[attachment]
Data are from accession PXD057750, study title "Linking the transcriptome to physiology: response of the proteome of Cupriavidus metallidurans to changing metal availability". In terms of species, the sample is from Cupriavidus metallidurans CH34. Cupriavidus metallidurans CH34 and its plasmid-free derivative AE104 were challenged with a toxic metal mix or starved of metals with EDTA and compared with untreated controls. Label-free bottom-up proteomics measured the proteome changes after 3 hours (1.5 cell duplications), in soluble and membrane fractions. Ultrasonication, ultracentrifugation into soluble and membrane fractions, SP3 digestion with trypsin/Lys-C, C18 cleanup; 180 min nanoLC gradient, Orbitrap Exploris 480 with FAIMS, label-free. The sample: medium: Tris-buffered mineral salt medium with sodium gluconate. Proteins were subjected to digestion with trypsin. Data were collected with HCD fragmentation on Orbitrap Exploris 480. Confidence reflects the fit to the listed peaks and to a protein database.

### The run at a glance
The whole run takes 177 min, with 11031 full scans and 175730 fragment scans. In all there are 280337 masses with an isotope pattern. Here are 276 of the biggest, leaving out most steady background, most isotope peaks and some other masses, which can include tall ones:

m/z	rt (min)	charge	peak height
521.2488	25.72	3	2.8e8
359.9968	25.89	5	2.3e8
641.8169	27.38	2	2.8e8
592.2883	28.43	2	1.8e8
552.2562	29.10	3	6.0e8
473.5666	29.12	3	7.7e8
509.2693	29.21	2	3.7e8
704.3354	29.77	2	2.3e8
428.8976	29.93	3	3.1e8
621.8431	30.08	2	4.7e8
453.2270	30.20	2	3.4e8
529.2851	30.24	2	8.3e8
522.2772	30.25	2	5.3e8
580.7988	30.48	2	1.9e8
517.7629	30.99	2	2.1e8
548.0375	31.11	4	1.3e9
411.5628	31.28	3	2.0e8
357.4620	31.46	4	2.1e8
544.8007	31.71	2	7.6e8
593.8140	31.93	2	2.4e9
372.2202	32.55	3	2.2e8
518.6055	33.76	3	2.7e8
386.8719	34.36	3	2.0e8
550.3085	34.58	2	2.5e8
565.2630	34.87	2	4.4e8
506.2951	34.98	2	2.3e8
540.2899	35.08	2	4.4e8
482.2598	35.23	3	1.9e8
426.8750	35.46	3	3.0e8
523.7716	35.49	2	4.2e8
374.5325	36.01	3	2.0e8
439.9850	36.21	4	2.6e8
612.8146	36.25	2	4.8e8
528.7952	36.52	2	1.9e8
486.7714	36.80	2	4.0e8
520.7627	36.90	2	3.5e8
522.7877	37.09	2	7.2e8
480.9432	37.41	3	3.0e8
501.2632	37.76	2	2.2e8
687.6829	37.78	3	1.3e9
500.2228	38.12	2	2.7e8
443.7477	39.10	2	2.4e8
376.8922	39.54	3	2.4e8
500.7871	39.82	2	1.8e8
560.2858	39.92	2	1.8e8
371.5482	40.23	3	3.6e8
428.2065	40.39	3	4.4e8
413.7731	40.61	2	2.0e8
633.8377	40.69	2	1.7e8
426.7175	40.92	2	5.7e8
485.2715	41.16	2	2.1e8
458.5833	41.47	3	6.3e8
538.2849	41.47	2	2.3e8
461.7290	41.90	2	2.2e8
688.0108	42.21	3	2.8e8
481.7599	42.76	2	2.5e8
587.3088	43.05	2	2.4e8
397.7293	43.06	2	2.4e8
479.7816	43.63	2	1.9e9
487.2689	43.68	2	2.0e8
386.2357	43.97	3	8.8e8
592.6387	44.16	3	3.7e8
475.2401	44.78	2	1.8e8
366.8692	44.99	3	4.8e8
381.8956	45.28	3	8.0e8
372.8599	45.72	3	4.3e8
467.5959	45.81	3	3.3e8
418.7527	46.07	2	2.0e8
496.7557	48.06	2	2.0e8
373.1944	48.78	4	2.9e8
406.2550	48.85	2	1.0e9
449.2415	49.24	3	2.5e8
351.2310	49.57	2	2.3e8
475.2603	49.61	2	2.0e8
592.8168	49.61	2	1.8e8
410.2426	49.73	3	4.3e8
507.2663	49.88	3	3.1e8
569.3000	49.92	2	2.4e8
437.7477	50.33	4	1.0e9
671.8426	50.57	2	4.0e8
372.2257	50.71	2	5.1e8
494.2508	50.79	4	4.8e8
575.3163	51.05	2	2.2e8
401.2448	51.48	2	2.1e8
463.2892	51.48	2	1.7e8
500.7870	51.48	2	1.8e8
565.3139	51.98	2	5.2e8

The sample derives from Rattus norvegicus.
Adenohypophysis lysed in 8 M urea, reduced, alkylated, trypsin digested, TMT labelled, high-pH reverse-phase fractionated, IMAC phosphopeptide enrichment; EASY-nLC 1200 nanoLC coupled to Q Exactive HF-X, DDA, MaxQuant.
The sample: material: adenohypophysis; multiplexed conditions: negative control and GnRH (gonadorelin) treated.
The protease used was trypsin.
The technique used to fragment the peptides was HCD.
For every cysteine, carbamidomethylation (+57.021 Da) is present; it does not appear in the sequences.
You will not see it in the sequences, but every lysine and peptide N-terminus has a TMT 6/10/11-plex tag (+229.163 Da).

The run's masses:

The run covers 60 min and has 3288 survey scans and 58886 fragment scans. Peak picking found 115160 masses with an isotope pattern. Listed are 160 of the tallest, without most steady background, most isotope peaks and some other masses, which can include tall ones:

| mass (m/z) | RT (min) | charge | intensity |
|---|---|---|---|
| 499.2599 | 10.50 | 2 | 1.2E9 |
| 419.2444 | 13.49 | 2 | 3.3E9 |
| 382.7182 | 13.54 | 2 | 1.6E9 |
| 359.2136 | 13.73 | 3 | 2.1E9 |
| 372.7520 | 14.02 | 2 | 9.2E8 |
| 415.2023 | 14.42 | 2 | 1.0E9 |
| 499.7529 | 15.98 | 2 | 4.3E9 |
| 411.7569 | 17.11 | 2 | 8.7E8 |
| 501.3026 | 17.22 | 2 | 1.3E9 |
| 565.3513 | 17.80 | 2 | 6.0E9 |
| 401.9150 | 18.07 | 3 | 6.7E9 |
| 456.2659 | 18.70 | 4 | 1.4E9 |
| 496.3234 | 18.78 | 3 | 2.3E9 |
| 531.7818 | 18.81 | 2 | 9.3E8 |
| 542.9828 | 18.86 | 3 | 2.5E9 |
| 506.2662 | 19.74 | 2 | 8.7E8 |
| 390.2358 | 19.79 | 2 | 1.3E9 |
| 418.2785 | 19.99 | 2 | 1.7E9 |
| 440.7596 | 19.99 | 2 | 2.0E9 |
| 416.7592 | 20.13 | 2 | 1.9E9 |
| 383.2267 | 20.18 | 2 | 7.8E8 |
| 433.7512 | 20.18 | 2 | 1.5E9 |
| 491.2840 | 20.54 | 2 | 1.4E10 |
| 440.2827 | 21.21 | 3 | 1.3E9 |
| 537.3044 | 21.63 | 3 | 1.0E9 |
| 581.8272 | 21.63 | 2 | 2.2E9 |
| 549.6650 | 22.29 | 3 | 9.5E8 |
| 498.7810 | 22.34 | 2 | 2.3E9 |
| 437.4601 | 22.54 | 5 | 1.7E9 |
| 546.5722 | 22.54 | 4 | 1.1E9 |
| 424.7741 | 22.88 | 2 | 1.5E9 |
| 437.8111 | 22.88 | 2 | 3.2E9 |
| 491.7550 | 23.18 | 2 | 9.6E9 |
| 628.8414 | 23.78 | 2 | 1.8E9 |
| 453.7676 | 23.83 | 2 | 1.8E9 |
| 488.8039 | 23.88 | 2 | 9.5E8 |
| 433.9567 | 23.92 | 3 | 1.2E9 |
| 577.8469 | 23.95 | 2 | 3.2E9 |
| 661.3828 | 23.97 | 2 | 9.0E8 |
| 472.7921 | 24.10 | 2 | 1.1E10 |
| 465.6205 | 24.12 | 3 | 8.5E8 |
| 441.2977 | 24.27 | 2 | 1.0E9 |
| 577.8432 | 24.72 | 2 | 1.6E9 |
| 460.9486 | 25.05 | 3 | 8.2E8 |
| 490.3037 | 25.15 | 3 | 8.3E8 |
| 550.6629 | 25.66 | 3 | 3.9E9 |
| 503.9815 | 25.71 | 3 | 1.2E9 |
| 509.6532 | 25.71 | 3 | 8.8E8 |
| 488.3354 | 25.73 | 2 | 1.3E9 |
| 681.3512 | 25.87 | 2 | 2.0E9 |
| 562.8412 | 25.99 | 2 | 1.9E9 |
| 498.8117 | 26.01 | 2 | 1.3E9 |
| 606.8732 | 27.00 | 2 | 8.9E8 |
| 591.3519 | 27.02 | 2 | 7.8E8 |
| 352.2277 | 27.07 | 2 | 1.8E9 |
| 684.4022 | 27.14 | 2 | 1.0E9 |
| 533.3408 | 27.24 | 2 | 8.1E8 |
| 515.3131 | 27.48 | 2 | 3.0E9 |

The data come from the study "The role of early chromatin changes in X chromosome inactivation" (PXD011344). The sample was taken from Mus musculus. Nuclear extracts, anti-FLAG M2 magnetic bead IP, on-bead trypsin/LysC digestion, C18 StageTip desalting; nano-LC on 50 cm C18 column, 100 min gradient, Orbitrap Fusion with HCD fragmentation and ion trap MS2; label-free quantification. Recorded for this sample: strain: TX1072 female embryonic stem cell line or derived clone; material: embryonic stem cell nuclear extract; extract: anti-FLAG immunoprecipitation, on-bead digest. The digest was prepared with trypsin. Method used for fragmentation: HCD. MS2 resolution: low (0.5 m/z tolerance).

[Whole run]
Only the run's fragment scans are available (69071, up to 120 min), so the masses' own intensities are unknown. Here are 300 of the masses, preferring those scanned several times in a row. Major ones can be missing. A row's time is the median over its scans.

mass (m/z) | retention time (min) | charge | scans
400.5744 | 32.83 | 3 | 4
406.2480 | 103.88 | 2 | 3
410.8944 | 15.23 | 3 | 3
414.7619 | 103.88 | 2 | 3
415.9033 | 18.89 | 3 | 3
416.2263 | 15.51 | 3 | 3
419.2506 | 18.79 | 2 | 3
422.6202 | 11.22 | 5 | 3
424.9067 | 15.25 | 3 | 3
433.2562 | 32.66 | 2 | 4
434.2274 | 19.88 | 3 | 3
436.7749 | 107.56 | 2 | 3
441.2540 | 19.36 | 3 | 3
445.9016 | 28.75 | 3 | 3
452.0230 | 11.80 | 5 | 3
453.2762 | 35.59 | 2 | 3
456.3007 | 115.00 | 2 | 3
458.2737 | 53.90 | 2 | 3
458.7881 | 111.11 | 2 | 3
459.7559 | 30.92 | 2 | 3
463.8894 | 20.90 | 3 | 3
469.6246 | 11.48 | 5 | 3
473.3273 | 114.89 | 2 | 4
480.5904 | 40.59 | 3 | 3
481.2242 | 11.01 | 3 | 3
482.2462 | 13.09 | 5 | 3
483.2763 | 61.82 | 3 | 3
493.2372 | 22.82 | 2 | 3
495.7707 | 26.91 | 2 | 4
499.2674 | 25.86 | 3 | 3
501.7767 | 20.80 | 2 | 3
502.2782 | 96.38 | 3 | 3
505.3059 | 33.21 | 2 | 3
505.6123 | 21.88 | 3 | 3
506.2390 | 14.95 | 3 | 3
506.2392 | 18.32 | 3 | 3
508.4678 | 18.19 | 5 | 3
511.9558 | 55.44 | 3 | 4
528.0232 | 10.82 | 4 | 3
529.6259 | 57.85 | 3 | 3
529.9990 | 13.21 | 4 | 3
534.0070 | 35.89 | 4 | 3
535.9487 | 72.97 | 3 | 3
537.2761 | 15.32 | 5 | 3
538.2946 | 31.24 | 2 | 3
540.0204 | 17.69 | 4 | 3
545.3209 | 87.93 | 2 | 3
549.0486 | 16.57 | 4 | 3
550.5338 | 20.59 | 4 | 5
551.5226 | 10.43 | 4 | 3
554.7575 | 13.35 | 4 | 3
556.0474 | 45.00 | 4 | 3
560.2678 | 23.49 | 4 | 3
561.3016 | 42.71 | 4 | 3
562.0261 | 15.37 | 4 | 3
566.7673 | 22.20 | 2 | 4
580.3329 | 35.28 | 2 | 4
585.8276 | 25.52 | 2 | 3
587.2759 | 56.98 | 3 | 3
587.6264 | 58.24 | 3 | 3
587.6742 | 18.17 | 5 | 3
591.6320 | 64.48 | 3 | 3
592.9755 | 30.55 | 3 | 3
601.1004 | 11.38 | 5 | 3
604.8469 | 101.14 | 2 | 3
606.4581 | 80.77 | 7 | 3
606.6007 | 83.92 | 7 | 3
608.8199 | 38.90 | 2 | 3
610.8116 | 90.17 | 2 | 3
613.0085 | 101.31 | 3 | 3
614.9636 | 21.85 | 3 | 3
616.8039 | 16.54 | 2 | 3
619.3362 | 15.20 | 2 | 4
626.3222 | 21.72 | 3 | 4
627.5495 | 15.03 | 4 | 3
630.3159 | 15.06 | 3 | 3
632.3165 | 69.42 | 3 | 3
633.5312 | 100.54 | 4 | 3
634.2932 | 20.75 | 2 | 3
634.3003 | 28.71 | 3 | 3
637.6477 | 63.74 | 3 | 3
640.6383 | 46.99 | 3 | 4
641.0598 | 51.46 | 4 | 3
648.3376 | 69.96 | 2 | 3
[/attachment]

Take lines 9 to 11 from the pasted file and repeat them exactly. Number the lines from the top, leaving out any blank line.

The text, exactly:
552.2562	29.10	3	6.0e8
473.5666	29.12	3	7.7e8
509.2693	29.21	2	3.7e8